deal, the White House strongly signaled that it would welcome an agreement
by Dubai Ports to delay final closing of the deal, which is scheduled next
In its statement Thursday night, the company said, "It is not only
unreasonable but also impractical to suggest that the closing of this entire
global transaction should be delayed."
So instead, the company's lawyers came up with a plan under which Dubai
Ports would essentially become a silent partner, owning the management
contracts for the six facilities but recusing itself from managing them.
"DP world will segregate P & O's U.S. operations while it engages in further
consultation with the Bush administration and, as appropriate, Congressional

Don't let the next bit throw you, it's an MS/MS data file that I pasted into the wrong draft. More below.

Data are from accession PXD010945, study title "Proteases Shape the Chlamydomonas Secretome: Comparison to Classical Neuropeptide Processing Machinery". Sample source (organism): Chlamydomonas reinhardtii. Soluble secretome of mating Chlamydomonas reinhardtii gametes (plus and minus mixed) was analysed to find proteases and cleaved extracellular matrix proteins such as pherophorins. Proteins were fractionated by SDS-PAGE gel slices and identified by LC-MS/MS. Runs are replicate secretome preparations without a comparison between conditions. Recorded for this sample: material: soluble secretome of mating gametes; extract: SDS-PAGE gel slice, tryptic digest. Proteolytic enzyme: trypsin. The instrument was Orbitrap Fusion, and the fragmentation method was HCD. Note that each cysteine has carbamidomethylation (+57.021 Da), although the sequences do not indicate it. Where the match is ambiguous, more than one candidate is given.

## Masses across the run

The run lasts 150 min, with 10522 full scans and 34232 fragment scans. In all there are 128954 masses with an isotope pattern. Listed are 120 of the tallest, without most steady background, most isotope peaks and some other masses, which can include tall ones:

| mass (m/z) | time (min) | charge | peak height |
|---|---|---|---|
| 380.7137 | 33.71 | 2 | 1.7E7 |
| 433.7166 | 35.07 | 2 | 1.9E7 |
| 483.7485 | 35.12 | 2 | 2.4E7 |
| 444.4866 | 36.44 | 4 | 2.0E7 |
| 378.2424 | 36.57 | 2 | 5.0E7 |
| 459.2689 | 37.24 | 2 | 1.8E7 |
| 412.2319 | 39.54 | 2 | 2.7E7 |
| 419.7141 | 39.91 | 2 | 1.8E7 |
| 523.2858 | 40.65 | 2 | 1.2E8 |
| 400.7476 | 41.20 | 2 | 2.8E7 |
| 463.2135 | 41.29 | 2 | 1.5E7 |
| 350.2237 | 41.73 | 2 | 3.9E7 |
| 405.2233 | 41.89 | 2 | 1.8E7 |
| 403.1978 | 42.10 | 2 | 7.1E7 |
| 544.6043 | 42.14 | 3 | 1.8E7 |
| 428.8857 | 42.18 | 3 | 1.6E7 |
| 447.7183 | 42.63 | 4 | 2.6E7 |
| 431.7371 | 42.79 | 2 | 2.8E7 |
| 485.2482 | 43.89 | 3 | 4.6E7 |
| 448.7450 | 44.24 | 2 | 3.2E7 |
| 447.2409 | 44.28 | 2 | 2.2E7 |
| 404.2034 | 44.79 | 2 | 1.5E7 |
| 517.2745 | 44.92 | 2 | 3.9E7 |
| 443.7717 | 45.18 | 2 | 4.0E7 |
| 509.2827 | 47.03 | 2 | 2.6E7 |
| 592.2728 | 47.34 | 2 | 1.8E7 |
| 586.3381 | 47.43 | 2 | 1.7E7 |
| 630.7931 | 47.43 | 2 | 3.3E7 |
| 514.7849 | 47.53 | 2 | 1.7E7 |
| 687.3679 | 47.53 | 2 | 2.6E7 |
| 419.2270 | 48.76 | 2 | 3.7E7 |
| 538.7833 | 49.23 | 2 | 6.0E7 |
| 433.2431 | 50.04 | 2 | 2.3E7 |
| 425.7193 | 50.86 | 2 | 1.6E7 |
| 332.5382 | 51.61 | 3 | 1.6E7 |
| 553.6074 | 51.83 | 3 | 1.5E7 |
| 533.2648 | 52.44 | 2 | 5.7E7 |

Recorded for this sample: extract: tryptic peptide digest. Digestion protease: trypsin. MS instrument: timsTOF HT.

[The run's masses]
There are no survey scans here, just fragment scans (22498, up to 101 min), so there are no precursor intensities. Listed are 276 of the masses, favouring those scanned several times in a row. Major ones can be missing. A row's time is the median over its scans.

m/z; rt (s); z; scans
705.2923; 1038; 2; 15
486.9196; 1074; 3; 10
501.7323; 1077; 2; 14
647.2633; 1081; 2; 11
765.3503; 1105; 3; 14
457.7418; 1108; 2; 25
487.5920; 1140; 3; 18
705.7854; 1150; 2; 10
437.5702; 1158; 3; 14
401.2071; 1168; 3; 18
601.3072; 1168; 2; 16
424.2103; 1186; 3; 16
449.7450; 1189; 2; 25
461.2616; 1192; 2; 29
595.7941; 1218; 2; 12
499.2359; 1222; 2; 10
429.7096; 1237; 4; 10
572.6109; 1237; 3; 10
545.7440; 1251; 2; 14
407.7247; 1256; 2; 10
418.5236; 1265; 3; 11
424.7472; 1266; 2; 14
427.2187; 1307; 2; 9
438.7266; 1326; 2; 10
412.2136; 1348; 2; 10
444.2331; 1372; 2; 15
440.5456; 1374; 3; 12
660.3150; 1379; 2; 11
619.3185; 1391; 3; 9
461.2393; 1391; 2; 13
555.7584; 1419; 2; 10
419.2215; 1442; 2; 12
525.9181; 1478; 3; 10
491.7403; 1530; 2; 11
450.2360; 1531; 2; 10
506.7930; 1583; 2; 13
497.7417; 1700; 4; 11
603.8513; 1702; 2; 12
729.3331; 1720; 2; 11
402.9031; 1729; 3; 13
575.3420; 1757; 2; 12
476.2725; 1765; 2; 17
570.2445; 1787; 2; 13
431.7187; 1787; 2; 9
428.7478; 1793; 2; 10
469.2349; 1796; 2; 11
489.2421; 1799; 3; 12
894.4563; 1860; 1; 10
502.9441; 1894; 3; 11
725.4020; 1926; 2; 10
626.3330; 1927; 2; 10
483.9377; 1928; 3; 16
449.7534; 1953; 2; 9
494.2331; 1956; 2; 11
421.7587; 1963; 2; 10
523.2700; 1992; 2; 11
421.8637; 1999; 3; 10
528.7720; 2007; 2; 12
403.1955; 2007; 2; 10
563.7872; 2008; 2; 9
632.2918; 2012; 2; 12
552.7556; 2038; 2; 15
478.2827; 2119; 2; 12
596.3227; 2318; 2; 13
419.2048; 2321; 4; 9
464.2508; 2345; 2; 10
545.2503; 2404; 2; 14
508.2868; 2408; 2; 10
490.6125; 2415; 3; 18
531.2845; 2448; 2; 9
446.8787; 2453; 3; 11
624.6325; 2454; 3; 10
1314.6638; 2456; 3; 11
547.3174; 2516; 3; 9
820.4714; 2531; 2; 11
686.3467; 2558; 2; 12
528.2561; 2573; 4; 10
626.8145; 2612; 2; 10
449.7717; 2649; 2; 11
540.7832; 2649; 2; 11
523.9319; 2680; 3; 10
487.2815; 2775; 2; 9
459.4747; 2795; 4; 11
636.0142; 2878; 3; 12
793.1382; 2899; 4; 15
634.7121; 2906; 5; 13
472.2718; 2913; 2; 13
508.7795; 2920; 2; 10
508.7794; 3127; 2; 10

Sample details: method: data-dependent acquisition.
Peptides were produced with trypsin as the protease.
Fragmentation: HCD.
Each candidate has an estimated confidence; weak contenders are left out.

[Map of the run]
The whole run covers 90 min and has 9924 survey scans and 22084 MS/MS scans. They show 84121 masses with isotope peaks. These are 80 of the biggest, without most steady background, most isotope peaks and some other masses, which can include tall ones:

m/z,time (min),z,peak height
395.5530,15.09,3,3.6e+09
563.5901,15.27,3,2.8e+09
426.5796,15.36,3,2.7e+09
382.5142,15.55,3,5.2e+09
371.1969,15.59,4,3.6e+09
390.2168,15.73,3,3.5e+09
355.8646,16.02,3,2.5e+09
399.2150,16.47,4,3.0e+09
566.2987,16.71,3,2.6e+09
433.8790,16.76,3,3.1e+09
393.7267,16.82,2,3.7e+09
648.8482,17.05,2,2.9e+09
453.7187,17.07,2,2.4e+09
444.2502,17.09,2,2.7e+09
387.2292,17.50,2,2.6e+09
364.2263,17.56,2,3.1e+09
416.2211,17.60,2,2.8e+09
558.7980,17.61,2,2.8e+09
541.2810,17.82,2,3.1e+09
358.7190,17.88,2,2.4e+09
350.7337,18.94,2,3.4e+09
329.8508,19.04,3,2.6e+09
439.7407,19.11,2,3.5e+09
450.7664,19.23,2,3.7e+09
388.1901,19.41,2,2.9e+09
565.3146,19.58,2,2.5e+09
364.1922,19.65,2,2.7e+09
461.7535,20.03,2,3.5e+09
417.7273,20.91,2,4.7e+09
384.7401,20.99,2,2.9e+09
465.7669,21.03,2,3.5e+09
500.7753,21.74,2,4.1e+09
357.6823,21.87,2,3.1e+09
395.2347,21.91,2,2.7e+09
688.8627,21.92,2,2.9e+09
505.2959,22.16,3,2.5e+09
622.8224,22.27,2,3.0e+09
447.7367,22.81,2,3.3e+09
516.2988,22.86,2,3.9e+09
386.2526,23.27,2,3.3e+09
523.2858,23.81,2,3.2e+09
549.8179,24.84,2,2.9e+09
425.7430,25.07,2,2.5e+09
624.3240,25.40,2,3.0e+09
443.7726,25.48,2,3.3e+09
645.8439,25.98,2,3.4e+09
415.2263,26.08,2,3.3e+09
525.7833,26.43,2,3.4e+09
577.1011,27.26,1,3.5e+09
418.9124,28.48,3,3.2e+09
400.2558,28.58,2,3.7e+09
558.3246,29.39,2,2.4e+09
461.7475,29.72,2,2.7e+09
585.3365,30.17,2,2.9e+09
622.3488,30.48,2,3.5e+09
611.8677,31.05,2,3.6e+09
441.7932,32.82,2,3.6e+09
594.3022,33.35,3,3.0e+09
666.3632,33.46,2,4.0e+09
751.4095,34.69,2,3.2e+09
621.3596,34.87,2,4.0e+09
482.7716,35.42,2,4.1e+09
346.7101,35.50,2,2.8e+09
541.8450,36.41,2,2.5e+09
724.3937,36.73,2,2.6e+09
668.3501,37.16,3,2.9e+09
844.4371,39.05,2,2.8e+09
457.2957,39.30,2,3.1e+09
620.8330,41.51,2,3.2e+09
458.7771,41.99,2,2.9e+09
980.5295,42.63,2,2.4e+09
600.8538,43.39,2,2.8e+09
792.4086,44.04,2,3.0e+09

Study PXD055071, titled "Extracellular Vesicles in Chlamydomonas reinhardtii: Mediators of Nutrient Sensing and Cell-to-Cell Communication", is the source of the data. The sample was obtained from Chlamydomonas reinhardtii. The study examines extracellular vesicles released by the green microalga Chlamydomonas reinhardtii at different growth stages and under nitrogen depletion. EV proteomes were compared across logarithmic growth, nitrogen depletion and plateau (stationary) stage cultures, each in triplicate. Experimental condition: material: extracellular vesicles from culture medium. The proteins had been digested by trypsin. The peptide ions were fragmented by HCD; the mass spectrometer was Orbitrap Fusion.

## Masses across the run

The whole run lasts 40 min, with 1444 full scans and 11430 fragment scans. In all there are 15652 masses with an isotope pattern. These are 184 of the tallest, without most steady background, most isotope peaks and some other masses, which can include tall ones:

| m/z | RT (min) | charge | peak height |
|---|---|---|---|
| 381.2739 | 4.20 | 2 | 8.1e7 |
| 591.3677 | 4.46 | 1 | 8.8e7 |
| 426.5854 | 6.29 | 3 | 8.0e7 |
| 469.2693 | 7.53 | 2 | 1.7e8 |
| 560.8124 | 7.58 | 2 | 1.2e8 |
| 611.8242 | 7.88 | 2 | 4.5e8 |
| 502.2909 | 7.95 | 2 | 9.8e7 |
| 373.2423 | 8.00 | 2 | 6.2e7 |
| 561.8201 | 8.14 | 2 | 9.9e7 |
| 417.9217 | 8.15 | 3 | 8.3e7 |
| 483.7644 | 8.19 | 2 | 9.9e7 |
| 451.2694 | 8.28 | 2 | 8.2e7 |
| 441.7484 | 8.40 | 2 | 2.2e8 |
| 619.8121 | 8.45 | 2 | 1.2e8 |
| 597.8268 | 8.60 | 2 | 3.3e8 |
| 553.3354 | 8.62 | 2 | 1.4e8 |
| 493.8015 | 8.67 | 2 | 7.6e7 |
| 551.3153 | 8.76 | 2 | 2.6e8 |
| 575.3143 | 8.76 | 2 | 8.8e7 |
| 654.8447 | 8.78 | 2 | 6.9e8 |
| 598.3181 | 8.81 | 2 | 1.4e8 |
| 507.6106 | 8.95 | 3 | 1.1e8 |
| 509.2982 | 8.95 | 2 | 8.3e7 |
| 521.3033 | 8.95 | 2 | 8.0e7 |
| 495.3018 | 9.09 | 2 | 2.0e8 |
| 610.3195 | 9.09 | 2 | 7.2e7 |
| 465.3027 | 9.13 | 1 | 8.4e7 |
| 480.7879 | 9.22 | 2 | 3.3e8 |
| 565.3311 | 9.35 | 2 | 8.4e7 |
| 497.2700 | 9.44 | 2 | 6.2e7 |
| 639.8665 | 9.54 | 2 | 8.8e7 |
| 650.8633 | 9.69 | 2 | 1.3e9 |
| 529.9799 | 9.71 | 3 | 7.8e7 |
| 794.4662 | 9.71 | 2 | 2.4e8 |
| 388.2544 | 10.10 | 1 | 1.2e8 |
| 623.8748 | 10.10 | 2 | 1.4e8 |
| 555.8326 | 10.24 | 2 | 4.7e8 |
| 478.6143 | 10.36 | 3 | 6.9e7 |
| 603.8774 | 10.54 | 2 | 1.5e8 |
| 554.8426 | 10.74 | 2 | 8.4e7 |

leadership," the statement said.
The company appeared to be facing the political reality that unless it
blinked, its entire deal could be scuttled.
The White House, while defending the deal, had sent some less-than-subtle
hints. Karl Rove, the deputy White House chief of staff and President Bush's
chief political adviser, said in an interview with Fox News that while the
acquisition by Dubai Ports World would pass its final regulatory hurdles
next week, "there's no requirement that it close, you know, immediately
Mr. Rove added: "Our interest is in making certain the members of Congress
have full information about it, and that, we're convinced, will give them a
level of comfort with this."
A senior White House official said, however, that Mr. Bush was still firm
that he would veto any effort by Congress to overturn the deal.
"He's completely adamant about this," another aide to Mr. Bush said. If a
Dubai company is treated as less trustworthy than a British one, the aide